Oh finally! The day after Valentine’s Day I had a chance to hit the road for a short trip to historic Germantown, PA to join friends for lunch in Mt. Airy at McMenamin’s Tavern, followed by a visit in Germantown to Karen Singer Tileworks. Germantown is a part of Philadelphia that I’ve heard about and never seen, so having the opportunity to go there was very exciting indeed – not to mention that aside from one day in DC for a visit to the National Portrait Gallery, this is the first time I’ve been on the road this winter. Happy, happy feet.
We planned to meet for lunch in Mt. Airy at a place called The Wine Thief Bistro which has a wonderful website (www.winethiefbistro.com) that sort of failed to mention that this time of the year, they are not doing
lunches. We are a flexible lot, though, so we walked next door and had a wonderful lunch in the Irish pub with fresh and freshly drawn Smithwicks and Guinness and wings and pastrami and a burger to die for. I do love a happy accident.
We took a few minutes after lunch to sort of wander around Mt. Airy, and since this was all new territory for me, I really enjoyed seeing this neighborhood, which seems to be in a very hopeful kind of multicultural transition. There are a lot of restaurants and shops and renovation and restoration and there were a lot of workmen about – it was quite a wonderful thing to see. There is a lot of color, even for a February day, and I think the use of all of that color made a real impression – I came away really liking the area, without spending much time at all there. I certainly want to go back.
From Mt. Airy we drove Germantown Avenue toward our destination for the day, Karen Singer Tileworks (www.karensinger.com) Karen opened her studio for us an was most gracious in answering our questions and allowing me to photograph and poke around the various projects she has underway. She specializes (to quote her literature) in tile murals, donor walls and commemoratives, custom awards and the like, but mostly her specialty is creating exquisite relief sculptures that can be used as tiles – at least I saw them that way. She and her assistant Ben were also working on recreating the ceramic facade blocks for a Philadelphia building reconstruction, and that process was included hand carving the clay to match original fragments.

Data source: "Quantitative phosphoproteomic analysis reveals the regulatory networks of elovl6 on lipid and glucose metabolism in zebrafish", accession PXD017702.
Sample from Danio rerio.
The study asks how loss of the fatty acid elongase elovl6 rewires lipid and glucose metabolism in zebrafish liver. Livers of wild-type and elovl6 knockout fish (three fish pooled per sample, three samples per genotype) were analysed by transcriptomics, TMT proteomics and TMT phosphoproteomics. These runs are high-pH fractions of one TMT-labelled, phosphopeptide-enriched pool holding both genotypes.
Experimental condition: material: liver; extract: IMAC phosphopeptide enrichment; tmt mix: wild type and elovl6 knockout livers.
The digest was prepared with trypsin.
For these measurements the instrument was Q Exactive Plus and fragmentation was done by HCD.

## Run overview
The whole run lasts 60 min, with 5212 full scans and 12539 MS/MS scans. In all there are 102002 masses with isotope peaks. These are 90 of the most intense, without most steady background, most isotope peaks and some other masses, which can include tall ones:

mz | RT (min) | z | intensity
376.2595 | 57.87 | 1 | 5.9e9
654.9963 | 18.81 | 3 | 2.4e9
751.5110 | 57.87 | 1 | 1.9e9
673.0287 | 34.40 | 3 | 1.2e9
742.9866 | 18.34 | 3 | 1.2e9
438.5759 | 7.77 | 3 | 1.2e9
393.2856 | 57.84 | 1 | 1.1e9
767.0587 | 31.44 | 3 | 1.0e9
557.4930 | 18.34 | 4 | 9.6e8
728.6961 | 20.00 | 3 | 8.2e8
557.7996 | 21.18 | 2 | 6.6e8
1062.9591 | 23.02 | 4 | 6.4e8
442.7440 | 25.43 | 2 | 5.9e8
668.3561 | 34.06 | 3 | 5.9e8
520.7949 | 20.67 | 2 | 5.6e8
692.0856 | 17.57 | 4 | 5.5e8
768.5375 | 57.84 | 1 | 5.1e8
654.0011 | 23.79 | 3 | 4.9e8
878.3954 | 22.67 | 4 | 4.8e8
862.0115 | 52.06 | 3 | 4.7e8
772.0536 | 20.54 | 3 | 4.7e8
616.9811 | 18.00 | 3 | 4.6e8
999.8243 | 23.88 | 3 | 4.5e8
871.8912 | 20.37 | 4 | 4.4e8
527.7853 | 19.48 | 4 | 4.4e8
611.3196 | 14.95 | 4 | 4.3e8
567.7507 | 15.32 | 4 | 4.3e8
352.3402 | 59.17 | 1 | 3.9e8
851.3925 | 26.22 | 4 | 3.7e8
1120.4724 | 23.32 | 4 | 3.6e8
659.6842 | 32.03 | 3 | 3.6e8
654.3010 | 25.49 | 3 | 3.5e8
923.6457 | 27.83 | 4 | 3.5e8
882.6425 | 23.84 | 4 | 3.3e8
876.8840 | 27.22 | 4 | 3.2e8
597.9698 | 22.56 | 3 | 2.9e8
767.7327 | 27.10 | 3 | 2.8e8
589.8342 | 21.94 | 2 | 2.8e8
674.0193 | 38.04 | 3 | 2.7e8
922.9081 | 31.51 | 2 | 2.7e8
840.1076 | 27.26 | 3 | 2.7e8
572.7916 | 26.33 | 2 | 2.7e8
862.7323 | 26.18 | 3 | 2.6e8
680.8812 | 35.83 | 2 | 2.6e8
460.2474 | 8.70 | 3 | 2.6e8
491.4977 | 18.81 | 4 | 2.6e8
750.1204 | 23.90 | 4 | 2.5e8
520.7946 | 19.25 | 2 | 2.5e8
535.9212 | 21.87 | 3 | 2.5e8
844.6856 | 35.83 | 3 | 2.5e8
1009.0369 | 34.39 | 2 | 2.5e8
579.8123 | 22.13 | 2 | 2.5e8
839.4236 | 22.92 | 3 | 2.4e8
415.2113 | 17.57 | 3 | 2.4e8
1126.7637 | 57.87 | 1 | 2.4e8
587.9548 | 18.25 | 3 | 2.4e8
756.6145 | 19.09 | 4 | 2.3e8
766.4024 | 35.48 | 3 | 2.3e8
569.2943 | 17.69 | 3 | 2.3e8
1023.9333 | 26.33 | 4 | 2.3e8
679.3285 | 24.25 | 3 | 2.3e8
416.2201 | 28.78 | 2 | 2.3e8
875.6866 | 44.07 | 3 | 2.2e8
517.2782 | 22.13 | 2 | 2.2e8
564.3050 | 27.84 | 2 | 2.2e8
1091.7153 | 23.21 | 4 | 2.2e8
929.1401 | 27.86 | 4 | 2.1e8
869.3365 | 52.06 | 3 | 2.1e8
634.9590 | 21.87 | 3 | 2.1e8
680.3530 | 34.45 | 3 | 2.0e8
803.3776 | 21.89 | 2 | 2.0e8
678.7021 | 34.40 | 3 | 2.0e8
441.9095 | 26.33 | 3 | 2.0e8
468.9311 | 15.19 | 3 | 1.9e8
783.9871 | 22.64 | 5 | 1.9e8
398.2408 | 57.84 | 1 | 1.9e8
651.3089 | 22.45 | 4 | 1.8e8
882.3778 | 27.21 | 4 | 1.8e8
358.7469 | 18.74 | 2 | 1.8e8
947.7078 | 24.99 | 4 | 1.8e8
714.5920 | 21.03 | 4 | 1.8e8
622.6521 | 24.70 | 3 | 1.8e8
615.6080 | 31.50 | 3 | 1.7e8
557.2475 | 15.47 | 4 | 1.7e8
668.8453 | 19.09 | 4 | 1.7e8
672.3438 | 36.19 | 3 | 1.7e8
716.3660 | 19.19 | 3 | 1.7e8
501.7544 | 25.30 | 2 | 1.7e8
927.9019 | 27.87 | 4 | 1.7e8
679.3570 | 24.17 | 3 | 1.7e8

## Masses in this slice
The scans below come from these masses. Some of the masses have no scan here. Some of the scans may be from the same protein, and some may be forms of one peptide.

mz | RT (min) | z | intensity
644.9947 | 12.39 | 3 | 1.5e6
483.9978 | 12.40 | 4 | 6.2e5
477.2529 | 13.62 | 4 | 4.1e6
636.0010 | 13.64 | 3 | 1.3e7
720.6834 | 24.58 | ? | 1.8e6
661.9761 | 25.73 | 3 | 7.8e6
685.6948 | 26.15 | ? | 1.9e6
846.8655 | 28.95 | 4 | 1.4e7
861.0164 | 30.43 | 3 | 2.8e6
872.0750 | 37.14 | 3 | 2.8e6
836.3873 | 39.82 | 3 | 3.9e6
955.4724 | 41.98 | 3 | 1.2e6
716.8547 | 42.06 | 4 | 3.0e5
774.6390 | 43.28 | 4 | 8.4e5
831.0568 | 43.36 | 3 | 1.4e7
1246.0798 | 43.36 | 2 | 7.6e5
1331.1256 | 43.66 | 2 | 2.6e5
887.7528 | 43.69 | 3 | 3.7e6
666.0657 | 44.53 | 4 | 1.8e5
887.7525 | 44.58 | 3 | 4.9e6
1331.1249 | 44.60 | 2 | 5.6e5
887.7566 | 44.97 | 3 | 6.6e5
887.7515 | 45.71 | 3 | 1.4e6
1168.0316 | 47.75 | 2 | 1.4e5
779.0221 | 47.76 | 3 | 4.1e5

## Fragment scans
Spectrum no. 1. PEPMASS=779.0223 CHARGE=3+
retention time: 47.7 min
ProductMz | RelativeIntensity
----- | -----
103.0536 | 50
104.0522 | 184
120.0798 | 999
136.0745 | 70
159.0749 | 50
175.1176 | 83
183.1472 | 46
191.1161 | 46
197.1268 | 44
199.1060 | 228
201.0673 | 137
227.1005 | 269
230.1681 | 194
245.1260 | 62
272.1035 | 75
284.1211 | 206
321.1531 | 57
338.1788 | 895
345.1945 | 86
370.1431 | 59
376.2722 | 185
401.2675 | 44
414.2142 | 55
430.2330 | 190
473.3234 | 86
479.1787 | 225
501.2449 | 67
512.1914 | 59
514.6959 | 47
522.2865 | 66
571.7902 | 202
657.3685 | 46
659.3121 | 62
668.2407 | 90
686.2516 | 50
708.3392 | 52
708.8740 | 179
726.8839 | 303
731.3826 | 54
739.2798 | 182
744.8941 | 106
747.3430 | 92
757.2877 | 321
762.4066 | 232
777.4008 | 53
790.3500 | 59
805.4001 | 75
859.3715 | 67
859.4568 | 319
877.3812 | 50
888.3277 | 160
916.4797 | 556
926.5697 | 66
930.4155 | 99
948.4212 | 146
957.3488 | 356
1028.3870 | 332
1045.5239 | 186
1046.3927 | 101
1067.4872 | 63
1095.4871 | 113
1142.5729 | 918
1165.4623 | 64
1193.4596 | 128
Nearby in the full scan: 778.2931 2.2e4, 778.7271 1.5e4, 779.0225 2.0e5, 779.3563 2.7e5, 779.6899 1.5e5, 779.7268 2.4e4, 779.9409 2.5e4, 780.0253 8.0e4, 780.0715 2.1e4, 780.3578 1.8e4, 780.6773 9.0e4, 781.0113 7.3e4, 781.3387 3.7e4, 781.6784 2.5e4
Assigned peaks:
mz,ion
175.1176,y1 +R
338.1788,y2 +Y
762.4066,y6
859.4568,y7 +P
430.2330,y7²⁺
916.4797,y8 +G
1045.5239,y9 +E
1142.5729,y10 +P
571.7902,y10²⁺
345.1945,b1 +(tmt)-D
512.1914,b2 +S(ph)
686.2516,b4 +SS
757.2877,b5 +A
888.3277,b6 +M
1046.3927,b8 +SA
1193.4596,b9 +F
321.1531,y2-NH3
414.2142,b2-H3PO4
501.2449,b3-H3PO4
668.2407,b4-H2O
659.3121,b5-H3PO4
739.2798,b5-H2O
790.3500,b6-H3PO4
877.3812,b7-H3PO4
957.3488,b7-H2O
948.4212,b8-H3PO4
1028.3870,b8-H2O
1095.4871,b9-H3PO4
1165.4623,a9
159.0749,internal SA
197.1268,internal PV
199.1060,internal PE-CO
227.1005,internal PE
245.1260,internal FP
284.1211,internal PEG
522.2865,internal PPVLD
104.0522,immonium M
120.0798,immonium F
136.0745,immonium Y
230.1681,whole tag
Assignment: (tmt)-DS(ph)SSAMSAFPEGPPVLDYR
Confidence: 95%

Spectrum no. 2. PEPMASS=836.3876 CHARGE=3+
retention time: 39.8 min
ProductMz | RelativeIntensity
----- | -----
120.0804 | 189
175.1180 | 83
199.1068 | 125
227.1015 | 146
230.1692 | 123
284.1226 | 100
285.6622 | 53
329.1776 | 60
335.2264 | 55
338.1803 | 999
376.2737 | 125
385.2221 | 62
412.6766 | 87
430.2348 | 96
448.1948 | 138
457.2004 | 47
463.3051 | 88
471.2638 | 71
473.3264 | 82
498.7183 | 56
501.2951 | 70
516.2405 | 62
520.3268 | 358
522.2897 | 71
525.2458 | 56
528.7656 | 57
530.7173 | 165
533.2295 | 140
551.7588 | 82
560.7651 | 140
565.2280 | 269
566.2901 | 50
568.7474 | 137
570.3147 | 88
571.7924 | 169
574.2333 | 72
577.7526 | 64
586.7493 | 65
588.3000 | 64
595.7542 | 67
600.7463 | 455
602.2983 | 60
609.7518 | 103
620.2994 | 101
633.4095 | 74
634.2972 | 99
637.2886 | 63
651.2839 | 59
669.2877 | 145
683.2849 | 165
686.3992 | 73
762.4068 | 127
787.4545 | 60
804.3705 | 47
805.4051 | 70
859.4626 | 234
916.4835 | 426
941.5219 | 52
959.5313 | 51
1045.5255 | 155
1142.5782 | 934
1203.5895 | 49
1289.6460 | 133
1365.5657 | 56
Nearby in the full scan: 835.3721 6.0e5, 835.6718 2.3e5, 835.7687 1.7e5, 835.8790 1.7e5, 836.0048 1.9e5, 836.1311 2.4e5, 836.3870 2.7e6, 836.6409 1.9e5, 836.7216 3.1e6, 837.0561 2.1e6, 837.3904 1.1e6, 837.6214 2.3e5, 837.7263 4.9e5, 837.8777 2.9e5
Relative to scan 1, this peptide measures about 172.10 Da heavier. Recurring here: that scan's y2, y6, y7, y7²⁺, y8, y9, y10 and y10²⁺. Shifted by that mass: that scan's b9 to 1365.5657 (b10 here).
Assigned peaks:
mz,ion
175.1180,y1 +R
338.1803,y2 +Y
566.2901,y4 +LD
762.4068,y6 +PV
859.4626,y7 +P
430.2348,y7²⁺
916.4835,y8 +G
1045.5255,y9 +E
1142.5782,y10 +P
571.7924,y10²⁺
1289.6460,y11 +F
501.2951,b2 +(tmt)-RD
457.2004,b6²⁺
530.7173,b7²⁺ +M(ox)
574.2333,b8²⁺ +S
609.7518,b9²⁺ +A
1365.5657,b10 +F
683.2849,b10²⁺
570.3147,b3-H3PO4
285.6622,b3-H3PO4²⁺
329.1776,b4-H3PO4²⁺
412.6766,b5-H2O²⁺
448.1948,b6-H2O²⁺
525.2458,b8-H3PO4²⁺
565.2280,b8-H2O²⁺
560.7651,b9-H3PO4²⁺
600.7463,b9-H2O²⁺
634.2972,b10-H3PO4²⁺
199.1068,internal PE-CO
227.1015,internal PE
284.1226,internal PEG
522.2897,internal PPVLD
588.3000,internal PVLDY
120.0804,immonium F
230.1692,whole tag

Karen does have a showroom of sorts where you can poke about and create custom layouts with the various designs and sizes of tiles already made, or she will customize color and design to your specifications. I have to say that I loved the water and cloud tiles – but bought a doorway…had to have it.
I loved the textural quality of the tiles and the way the color glazes were used. They just felt good.
Germantown is an interesting place, and distinct from Mt. Airy. Having a little time in the converted mill where Karen has her studio set me to wondering about the area in general, because, again, my education about this area is woefully deficient…so I have had a little time to try to make up some of my ignorance since getting back to the computer and the internet. Turns out that there is a whole lot of American history, both very old and much more recent, packed into the area. Originally settled by 13 Quaker and Mennonite German families, Germantown has had an amazing string of residents – including, for a time, George Washington who moved out of Philadelphia to escape some pestilence or another in 1793. But it has also been home to, or been the birthplace of such notables as Louisa May Alcott, Bill Cosby, the artist Gilbert Stuart, Grover Washington, Jr., and Jimmy McGriff (among lots and lots of others) and it is also considered the birthplace of the anti-slavery movement in America. The founding of Germantown is remembered as German-American day, celebrated annually on October 6.
In the early 1800’s Germantown became a manufacturing area, giving rise to the mill buildings such as the one now occupied by Karen Singer Tileworks. It was formally incorporated into the City of Philadelphia in 1854, but remains a very distinct neighborhood. While there is “urban blight” an poverty in evidence in Germantown, the place has great bones – and so much history.